Literary bed and breakfast celebrates 30-year anniversary
MYSTIC, Conn. (AP) — What do a group of New York City police officers, teachers and librarians looking to immerse themselves in literary history, and a motorcycle crew have in common?
They have all stayed at The Old Mystic Inn. They have slept in the canopy beds, stepped across the braided rugs and sat in the Hitchcock chairs. They have walked past the model ships, grandfather clocks, dolls and teddy bears.
Mary Knight, former co-owner of The Old Mystic Inn, said of the police officer group, “One of the gentlemen that got out of the car actually rolled in the grass, because they don’t see grass in the city.”
The Old Mystic Inn, an eight-bedroom bed-and-breakfast on Main Street, celebrated its 30th anniversary on June 25. The rise of Airbnb and growth of hotels in the region have posed challenges for owner Michael Cardillo, but he has persevered in his mission to give guests a relaxing stay and good food.
The land was first developed in 1784, when John Denison built a structure that would serve as a hatter’s shop, dwelling house and single-family home until 1959.
That’s when Charles Vincent bought the property and opened the Old Mystic Book Shop, which operated until Preston Jump bought the property in 1986 to convert it into a bed-and-breakfast.
Stephen Jones wrote in the Feb. 22, 1987, edition of Northeast Magazine, “Certainly in an era in which the shelf life of a book is less than that of a cereal with preservatives, who else but a Charlie Vincent keeps alive what publishers used to call the ‘backlist’ books? In any case, many of his books struck me as that right blend of what was in my experience and what was yet exotic.”
In honor of the literary history, each room in the house is named for an author, such as Henry David Thoreau, Emily Dickinson and Robert Frost, and guests are greeted with a book by the room’s respective author, laid on the pillows.
The bed-and-breakfast opened on June 25, 1987, and the carriage house was added in 1988. This doubled the number of rooms and provided second-floor innkeeper accommodations.
From 1991 to 1999, the innkeepers were Mary and Peter Knight.
Mary Knight was 49 when she and her husband, who died in 2009, began operating the inn. When she found out the man looking to buy the property in 1999 was only 29, she said to herself, “This isn’t going to fly.”
But she now thinks of Michael Cardillo like a son and feels that she and her husband were blessed when he came to the door. Peter Knight’s health was deteriorating, and the couple felt it was time to sell the place.
Cardillo, who is originally from Redding, graduated from J.M. Wright Technical High School in Stamford and The Culinary Institute of America in Hyde Park, N.Y.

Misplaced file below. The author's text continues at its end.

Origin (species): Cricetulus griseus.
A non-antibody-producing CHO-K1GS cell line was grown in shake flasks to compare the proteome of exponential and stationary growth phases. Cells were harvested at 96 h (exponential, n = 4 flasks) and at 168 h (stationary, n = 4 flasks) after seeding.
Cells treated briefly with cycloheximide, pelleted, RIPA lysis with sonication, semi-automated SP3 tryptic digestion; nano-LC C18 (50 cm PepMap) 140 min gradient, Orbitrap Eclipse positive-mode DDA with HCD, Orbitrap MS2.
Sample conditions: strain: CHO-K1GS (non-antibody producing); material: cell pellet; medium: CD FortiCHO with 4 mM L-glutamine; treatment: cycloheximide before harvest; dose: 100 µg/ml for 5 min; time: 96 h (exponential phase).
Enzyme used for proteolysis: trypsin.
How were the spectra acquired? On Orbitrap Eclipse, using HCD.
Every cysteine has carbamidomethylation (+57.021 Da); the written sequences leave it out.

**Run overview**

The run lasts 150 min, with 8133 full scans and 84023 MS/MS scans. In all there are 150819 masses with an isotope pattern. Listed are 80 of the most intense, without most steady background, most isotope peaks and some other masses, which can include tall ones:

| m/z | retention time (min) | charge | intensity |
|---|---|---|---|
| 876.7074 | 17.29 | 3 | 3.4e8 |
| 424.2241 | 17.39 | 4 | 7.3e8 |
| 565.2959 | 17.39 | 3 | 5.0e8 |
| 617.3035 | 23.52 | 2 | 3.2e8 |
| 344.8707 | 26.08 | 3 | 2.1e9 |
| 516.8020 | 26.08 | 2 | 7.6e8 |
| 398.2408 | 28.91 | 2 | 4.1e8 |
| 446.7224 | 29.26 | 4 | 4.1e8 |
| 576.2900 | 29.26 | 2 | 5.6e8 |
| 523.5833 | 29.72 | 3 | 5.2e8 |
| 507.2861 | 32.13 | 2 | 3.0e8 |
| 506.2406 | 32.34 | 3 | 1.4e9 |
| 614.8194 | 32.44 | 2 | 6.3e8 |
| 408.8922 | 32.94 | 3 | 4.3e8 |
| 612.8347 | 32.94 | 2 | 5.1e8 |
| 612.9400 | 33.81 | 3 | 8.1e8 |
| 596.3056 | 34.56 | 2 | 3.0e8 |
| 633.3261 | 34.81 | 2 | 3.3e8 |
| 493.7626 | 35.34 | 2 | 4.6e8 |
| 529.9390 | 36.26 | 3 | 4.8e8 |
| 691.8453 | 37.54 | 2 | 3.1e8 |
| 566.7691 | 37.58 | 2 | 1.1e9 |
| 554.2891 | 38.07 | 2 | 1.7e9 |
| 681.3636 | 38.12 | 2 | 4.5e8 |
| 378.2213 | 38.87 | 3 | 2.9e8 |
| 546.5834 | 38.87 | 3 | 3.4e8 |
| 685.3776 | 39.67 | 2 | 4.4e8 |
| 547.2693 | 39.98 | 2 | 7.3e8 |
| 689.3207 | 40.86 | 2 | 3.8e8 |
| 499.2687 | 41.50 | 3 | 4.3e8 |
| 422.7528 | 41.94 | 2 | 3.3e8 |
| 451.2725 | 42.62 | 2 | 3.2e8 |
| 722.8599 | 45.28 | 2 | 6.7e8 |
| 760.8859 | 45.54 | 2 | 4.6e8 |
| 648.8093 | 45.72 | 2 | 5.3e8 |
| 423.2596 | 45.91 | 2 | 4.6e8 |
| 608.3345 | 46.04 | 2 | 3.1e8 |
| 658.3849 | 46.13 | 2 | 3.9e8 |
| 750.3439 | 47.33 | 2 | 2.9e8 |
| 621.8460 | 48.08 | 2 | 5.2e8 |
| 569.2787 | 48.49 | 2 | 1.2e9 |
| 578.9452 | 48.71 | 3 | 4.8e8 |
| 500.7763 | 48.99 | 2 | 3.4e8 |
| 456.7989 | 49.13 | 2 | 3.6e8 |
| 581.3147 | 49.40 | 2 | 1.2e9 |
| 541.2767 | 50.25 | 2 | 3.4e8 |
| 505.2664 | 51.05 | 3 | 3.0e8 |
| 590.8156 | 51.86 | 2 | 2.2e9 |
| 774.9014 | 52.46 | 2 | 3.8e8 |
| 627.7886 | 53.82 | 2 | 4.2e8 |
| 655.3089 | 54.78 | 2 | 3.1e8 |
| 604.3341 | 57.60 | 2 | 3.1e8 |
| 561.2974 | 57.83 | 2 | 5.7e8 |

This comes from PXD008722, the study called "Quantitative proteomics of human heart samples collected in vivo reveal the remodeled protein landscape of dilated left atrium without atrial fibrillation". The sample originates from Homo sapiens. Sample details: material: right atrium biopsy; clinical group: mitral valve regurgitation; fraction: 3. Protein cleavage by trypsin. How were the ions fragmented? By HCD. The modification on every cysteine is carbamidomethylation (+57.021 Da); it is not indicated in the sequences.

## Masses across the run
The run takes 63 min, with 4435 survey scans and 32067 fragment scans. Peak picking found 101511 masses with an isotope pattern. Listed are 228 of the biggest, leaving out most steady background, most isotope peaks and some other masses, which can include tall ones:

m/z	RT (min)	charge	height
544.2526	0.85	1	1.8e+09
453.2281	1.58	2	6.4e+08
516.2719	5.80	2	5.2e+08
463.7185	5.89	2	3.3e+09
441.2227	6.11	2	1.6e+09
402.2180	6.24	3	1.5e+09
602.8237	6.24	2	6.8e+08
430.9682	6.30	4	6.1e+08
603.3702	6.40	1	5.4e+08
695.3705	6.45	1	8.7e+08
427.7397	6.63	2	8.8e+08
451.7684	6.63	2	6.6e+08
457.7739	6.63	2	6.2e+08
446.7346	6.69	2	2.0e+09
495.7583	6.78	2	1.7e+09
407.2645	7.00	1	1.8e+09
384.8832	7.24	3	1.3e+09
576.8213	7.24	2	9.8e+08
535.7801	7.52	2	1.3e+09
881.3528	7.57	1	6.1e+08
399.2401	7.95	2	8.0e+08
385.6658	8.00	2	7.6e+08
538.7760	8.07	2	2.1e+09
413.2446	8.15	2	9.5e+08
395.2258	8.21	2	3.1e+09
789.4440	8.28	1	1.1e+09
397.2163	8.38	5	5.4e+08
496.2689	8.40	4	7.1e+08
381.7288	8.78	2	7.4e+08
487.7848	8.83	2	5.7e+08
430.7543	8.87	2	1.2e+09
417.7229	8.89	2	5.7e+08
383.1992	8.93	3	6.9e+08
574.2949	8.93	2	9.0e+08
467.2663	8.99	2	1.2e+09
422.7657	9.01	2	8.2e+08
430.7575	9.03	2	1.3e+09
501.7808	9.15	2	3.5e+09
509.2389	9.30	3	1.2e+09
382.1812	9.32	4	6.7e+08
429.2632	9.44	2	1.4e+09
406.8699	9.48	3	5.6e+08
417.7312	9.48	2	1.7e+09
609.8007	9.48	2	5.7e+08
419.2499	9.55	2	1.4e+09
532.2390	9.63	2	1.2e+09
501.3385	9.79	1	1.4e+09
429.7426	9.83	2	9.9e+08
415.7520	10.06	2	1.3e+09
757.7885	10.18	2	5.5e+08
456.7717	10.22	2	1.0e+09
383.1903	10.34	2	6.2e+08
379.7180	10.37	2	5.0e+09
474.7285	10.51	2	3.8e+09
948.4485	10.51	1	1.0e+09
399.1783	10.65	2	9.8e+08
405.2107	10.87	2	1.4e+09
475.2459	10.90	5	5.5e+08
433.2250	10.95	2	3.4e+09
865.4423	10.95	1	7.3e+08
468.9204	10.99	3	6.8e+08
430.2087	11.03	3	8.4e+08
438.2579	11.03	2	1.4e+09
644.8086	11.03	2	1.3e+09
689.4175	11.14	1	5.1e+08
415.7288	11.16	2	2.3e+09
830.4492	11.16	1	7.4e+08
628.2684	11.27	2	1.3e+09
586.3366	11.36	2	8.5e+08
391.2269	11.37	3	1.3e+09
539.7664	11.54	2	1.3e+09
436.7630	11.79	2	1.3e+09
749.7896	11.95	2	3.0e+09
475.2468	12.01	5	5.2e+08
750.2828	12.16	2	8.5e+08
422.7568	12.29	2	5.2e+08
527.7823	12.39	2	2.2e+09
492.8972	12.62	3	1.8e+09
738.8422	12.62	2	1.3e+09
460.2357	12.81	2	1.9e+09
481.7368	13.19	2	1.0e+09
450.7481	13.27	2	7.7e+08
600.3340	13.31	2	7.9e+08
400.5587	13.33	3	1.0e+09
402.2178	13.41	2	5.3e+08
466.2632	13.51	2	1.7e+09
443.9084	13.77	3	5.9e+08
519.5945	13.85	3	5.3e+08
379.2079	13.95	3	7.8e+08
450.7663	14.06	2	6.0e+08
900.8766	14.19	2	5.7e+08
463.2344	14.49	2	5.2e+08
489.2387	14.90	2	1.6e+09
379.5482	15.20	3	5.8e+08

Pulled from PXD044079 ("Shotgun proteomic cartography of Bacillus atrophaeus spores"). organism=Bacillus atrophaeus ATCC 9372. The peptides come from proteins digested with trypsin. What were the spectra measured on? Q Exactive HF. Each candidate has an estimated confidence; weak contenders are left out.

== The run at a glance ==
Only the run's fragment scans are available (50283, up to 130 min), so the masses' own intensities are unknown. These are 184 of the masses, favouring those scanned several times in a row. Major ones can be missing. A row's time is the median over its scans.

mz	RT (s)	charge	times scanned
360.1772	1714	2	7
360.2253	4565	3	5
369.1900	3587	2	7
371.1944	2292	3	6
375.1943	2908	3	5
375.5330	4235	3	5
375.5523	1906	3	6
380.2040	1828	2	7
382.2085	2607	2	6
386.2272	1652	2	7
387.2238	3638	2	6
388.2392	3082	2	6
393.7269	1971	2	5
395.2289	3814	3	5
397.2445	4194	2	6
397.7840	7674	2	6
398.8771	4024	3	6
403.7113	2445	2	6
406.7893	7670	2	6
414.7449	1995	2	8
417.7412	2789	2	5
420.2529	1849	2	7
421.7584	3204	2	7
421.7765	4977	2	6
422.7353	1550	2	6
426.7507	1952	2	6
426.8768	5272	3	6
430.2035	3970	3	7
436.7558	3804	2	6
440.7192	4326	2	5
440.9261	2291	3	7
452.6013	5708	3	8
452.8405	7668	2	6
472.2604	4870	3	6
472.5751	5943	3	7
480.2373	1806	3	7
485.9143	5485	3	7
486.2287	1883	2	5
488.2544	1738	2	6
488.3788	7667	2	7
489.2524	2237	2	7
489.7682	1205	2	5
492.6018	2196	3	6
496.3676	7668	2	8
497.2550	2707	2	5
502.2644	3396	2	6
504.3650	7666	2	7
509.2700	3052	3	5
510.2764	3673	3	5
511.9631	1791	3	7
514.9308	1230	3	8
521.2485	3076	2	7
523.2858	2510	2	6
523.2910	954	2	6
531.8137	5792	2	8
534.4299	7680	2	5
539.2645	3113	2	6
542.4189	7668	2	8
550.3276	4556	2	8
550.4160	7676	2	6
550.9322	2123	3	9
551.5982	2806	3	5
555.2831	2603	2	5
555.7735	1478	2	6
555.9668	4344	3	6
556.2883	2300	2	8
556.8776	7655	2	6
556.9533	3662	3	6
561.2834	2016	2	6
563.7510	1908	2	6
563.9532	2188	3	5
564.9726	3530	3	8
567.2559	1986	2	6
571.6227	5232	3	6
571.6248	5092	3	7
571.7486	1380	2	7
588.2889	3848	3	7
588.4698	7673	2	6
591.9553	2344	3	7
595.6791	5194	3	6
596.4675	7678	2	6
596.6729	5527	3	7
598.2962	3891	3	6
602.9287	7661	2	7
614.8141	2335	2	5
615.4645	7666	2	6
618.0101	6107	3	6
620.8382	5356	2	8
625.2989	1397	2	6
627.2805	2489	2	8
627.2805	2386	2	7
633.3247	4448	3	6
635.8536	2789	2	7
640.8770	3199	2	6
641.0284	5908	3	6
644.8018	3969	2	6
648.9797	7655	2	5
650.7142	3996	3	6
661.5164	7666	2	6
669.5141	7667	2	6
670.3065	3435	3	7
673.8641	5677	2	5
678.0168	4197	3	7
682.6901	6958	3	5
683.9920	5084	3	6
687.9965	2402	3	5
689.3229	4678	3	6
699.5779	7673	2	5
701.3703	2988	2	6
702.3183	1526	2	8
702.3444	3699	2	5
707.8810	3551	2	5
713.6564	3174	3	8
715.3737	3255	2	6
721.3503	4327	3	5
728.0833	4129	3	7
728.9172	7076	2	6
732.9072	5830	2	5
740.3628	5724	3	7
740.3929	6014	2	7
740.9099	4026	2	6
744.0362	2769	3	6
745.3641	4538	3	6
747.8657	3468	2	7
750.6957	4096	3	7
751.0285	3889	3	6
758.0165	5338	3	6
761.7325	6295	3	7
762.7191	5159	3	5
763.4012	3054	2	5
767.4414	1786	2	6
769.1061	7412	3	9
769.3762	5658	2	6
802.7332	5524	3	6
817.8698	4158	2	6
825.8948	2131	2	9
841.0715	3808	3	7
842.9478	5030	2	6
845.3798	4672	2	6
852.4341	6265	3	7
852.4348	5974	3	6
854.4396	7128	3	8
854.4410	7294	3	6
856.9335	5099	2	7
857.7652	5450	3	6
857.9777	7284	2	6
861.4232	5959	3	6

After working at a restaurant in Redding, at a catering company and as a private chef for a family in Greenwich, Cardillo decided he wanted to run an inn and went to an innkeeper seminar in Savannah, Ga.
He first looked at The Old Mystic Inn in October 1999 and closed on the property in December. Cardillo serves as the owner, innkeeper and executive chef.
But he tells people that the manager is Lucy, his fluffy white Bichon Frise dog.
Cardillo brings his culinary talents to the Wadsworth Dining Room every morning, serving guests sweet items like strawberry-stuffed French toast and savory ones like eggs Benedict.
Knight and Cardillo assert there is a ghost on the property, noting that guests said they have seen people behind them, and the shades inexplicably change length, and the latches on the doors jiggle.
Paranormal investigators Courtney McInvale Reardon, Ed Bird and John Zaffis have visited the inn.
Cardillo said that investigators have recorded paranormal activity. Reardon told Damned Connecticut — a website telling stories of the weird and unexplained — in 2014 that “a lot of psychic mediums have been able to come in there and pick up on a lot of the energy.”
Visitors can play a game of chess with pirate and colonial settler pieces, and in the winter can sit by the fireplace.
“It’s a gem. It’s a great asset to the village and I think to the community,” Knight said. “The grounds have been enhanced by Michael, but it’s always been the same in terms of the atmosphere, the decor.”
“You become friends but then you also become family with some of our guests,” Cardillo said. “They come back every year and we’re at a point where we go out to dinner together or grab a glass of wine.”
One such couple is Nancy Olson and Bill Kruppenbacher, who are in their late 60s and have been coming to The Old Mystic Inn for more than 20 years.
They kept going back largely because of the Knights but found Cardillo to be “equally as gracious,” Olson said. She has joked to Cardillo that if she and Kruppenbacher ever see a for-sale sign on the inn, they’ll burn the sign down.
They also keep returning for the “wonderful breakfasts” and the tranquil atmosphere.
Living in Fairfield is “fast-paced, everything is rush-rush-rush, go-go-go, and Old Mystic, Mystic itself, it’s just so laid-back,” Olson said. “It’s quiet and it’s like pulling a shade down.”